2015 might have been a slow year for the FCPA in terms of enforcement resolutions, but 2016 is already off to the races. Sciclone, SAP and PTC have already been settled. And now there is VimpelCom, one of the largest global settlements of bribery allegations worldwide as well as in the United States. Two other corporations (Mondelez and HSBC) also announced information about FCPA investigations proceeding recently.
The telecommunications company agreed to pay $795 million to the United States and the Netherlands. The settlement included payments of $167.5 million to the SEC and $230.1 million to the Justice Department. The payment to the U.S. is the sixth largest enforcement action on the list compiled by FCPA Blog. FCPA Blog also noted that the disgorgement payment to the SEC was the third biggest on record. The Justice Department is continuing to seek the forfeiture of $850 million located in Belgium, Luxembourg, Ireland and Switzerland which is traceable to bribe payments or the laundering of those payments.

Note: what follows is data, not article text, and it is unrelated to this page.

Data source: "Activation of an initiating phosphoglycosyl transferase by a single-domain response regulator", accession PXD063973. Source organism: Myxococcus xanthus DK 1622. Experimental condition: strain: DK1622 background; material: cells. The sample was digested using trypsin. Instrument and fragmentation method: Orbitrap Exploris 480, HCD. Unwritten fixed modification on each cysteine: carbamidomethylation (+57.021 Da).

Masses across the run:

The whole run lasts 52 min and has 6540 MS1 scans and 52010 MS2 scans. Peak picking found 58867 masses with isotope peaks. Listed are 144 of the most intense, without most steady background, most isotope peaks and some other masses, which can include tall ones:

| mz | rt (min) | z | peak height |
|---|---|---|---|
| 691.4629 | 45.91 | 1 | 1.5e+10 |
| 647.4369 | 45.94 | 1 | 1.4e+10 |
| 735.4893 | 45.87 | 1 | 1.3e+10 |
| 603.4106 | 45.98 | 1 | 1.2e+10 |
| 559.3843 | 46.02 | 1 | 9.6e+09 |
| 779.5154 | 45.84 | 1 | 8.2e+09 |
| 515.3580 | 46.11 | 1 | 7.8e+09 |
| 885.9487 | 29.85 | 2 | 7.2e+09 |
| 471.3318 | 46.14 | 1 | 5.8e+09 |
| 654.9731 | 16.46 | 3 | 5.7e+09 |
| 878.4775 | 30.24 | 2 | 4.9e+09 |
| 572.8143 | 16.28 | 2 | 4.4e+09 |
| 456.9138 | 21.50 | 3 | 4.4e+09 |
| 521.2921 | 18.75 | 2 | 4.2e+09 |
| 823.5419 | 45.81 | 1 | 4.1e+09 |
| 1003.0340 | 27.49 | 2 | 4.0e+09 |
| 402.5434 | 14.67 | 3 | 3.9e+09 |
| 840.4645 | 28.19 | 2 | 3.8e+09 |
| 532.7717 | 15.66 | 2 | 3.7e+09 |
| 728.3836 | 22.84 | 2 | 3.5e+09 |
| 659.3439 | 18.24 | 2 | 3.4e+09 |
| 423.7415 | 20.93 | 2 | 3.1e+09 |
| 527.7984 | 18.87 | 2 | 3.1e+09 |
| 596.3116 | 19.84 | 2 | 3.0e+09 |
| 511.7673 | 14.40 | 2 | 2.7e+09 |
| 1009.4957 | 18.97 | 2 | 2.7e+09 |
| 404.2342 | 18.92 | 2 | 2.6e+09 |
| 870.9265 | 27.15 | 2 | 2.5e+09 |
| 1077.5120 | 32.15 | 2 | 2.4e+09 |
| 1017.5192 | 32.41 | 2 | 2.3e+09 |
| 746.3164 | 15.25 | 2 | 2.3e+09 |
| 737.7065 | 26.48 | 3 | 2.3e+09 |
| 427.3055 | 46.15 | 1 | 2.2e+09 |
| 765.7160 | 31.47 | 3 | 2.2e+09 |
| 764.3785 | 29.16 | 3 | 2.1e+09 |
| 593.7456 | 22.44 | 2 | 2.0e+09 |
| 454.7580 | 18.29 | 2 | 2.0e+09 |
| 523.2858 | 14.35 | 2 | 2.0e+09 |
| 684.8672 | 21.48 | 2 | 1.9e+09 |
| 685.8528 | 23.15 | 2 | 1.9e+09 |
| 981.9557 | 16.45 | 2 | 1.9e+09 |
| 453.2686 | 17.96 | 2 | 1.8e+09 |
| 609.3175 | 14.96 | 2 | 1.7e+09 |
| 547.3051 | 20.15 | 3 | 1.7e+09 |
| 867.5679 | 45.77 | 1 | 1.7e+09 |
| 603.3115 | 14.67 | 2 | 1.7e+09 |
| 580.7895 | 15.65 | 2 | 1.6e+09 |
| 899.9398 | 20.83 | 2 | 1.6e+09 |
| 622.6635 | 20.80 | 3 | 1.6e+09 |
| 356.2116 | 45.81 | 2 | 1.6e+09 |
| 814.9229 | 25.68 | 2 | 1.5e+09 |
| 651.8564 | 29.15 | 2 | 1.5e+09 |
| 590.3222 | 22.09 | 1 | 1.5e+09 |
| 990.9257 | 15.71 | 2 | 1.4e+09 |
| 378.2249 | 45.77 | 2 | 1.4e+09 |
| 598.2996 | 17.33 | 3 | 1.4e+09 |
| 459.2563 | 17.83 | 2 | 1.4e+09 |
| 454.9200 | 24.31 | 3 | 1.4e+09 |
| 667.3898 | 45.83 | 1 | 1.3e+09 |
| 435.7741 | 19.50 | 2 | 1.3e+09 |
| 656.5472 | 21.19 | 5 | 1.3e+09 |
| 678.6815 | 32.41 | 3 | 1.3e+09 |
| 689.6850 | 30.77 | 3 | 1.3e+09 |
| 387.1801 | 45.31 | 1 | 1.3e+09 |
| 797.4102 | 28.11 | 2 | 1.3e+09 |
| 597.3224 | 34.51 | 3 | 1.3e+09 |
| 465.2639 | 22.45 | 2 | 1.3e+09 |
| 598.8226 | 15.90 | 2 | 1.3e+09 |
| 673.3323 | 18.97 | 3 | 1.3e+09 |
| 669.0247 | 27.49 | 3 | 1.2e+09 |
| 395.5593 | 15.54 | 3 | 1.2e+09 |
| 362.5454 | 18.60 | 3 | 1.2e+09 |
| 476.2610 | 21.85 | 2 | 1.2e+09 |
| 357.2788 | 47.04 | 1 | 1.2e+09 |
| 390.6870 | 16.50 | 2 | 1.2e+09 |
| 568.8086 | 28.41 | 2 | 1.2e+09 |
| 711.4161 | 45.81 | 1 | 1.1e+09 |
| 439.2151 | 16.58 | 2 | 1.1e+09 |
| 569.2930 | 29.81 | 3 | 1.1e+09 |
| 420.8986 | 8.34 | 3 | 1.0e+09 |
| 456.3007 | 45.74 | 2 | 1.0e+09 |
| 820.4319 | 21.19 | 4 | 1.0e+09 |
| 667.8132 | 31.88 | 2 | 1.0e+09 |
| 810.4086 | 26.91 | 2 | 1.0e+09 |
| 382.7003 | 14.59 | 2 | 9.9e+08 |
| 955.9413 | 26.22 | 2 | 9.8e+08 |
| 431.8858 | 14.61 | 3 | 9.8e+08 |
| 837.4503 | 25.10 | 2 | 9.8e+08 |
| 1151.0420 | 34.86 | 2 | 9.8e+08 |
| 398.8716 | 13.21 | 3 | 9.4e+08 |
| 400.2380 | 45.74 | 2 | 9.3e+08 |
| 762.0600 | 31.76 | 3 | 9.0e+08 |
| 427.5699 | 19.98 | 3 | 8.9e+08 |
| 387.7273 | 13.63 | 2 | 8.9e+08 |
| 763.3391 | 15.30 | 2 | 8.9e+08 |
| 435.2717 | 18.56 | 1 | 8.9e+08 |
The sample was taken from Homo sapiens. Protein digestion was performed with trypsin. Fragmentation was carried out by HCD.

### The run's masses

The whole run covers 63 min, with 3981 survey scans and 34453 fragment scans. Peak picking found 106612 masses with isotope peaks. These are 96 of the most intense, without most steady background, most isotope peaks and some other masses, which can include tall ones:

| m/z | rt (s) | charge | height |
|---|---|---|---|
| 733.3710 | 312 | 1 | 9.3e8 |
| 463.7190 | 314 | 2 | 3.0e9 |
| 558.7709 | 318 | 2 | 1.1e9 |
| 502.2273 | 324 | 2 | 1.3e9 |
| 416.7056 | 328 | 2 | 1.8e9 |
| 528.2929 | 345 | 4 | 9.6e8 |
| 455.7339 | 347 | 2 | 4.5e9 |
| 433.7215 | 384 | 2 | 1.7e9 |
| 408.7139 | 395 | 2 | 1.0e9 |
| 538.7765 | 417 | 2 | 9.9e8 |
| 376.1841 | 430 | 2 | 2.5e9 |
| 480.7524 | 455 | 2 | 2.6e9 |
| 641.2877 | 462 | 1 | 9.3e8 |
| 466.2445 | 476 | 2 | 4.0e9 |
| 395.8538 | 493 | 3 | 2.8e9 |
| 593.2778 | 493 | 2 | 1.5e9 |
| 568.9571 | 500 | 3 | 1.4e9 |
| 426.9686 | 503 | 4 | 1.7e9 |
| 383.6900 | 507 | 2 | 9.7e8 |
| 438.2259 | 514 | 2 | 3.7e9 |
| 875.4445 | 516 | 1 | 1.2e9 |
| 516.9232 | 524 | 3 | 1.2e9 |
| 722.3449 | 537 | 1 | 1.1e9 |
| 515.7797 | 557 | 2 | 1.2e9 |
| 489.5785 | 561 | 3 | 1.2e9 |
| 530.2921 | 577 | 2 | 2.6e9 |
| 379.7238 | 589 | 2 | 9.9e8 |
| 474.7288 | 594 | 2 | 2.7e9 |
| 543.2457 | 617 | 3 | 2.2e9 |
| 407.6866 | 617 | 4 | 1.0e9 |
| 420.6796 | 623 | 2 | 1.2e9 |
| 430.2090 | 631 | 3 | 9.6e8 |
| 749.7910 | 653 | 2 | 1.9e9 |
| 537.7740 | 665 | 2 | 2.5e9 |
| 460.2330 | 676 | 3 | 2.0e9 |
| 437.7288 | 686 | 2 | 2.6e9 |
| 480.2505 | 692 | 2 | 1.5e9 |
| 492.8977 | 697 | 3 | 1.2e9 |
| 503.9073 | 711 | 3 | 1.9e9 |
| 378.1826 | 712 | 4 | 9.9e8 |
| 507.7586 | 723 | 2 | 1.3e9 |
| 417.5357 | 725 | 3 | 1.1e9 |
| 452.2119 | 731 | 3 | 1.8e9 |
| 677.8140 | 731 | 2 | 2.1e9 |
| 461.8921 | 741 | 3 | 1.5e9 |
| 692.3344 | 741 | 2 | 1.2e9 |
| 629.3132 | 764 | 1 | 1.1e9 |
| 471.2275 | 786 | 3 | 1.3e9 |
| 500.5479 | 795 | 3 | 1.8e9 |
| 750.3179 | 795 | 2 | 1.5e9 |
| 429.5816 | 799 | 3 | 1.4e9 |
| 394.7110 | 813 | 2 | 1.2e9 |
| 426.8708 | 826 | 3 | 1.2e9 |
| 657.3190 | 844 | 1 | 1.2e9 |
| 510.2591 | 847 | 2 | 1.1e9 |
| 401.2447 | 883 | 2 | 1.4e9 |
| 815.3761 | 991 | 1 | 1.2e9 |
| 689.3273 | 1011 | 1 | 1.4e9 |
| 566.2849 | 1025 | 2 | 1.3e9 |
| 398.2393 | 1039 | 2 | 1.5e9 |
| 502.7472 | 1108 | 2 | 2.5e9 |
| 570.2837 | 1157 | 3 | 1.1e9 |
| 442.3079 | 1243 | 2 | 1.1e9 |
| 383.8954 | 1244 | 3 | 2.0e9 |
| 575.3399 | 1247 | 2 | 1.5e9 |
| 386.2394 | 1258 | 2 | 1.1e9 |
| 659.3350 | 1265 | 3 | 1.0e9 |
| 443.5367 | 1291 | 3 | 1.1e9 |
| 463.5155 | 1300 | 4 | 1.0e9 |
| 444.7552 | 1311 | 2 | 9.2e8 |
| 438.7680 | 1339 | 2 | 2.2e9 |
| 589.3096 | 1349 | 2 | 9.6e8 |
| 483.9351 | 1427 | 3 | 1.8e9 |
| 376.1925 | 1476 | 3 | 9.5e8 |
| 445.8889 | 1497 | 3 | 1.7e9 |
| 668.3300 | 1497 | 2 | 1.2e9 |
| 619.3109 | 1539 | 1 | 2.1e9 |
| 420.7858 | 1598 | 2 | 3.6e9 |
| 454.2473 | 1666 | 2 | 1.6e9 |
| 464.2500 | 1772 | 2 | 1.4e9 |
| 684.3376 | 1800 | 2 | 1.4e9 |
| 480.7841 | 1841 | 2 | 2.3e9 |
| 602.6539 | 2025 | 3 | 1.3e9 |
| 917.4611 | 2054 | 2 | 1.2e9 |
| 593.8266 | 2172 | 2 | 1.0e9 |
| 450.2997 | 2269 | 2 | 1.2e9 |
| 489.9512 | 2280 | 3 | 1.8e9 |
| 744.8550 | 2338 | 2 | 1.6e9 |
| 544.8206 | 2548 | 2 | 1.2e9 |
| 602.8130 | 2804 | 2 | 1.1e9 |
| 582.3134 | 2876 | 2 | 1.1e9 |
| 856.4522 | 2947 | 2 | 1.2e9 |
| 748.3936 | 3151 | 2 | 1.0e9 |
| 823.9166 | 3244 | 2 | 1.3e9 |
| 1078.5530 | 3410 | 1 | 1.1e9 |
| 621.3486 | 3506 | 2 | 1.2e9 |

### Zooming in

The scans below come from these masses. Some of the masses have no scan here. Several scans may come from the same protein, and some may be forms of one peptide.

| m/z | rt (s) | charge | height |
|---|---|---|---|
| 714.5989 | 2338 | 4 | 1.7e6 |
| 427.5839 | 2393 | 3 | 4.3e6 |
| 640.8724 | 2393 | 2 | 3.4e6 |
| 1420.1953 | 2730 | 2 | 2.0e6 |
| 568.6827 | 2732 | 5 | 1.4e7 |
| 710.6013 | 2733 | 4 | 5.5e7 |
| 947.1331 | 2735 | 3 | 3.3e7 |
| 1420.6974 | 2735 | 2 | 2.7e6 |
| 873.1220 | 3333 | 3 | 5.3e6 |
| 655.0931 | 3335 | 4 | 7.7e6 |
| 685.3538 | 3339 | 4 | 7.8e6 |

Mondelez received a Wells Notice a few weeks ago for internal control and books & record accounting violations in conjunction with the suspected bribery of government officials in India over permissions for a Cadbury factory. A wells Notice is a preliminary determination that the SEC intends to proceed with an enforcement action. However, according to a Wall Street Journal analysis, the securities regulator still ends up not filing charges in approximately twenty percent of cases where staff recommend an action.
The FCPA investigation by the SEC into hiring practices at financial institutions has moved on to a new bank, with HSBC Holdings reporting it is the target of an investigation into its employment of individuals referred by government officials or employees of state-owned enterprises. JP Morgan is one of the other banks targeted in this investigation, with BNY Mellon already settling charges for a payment of $15 million.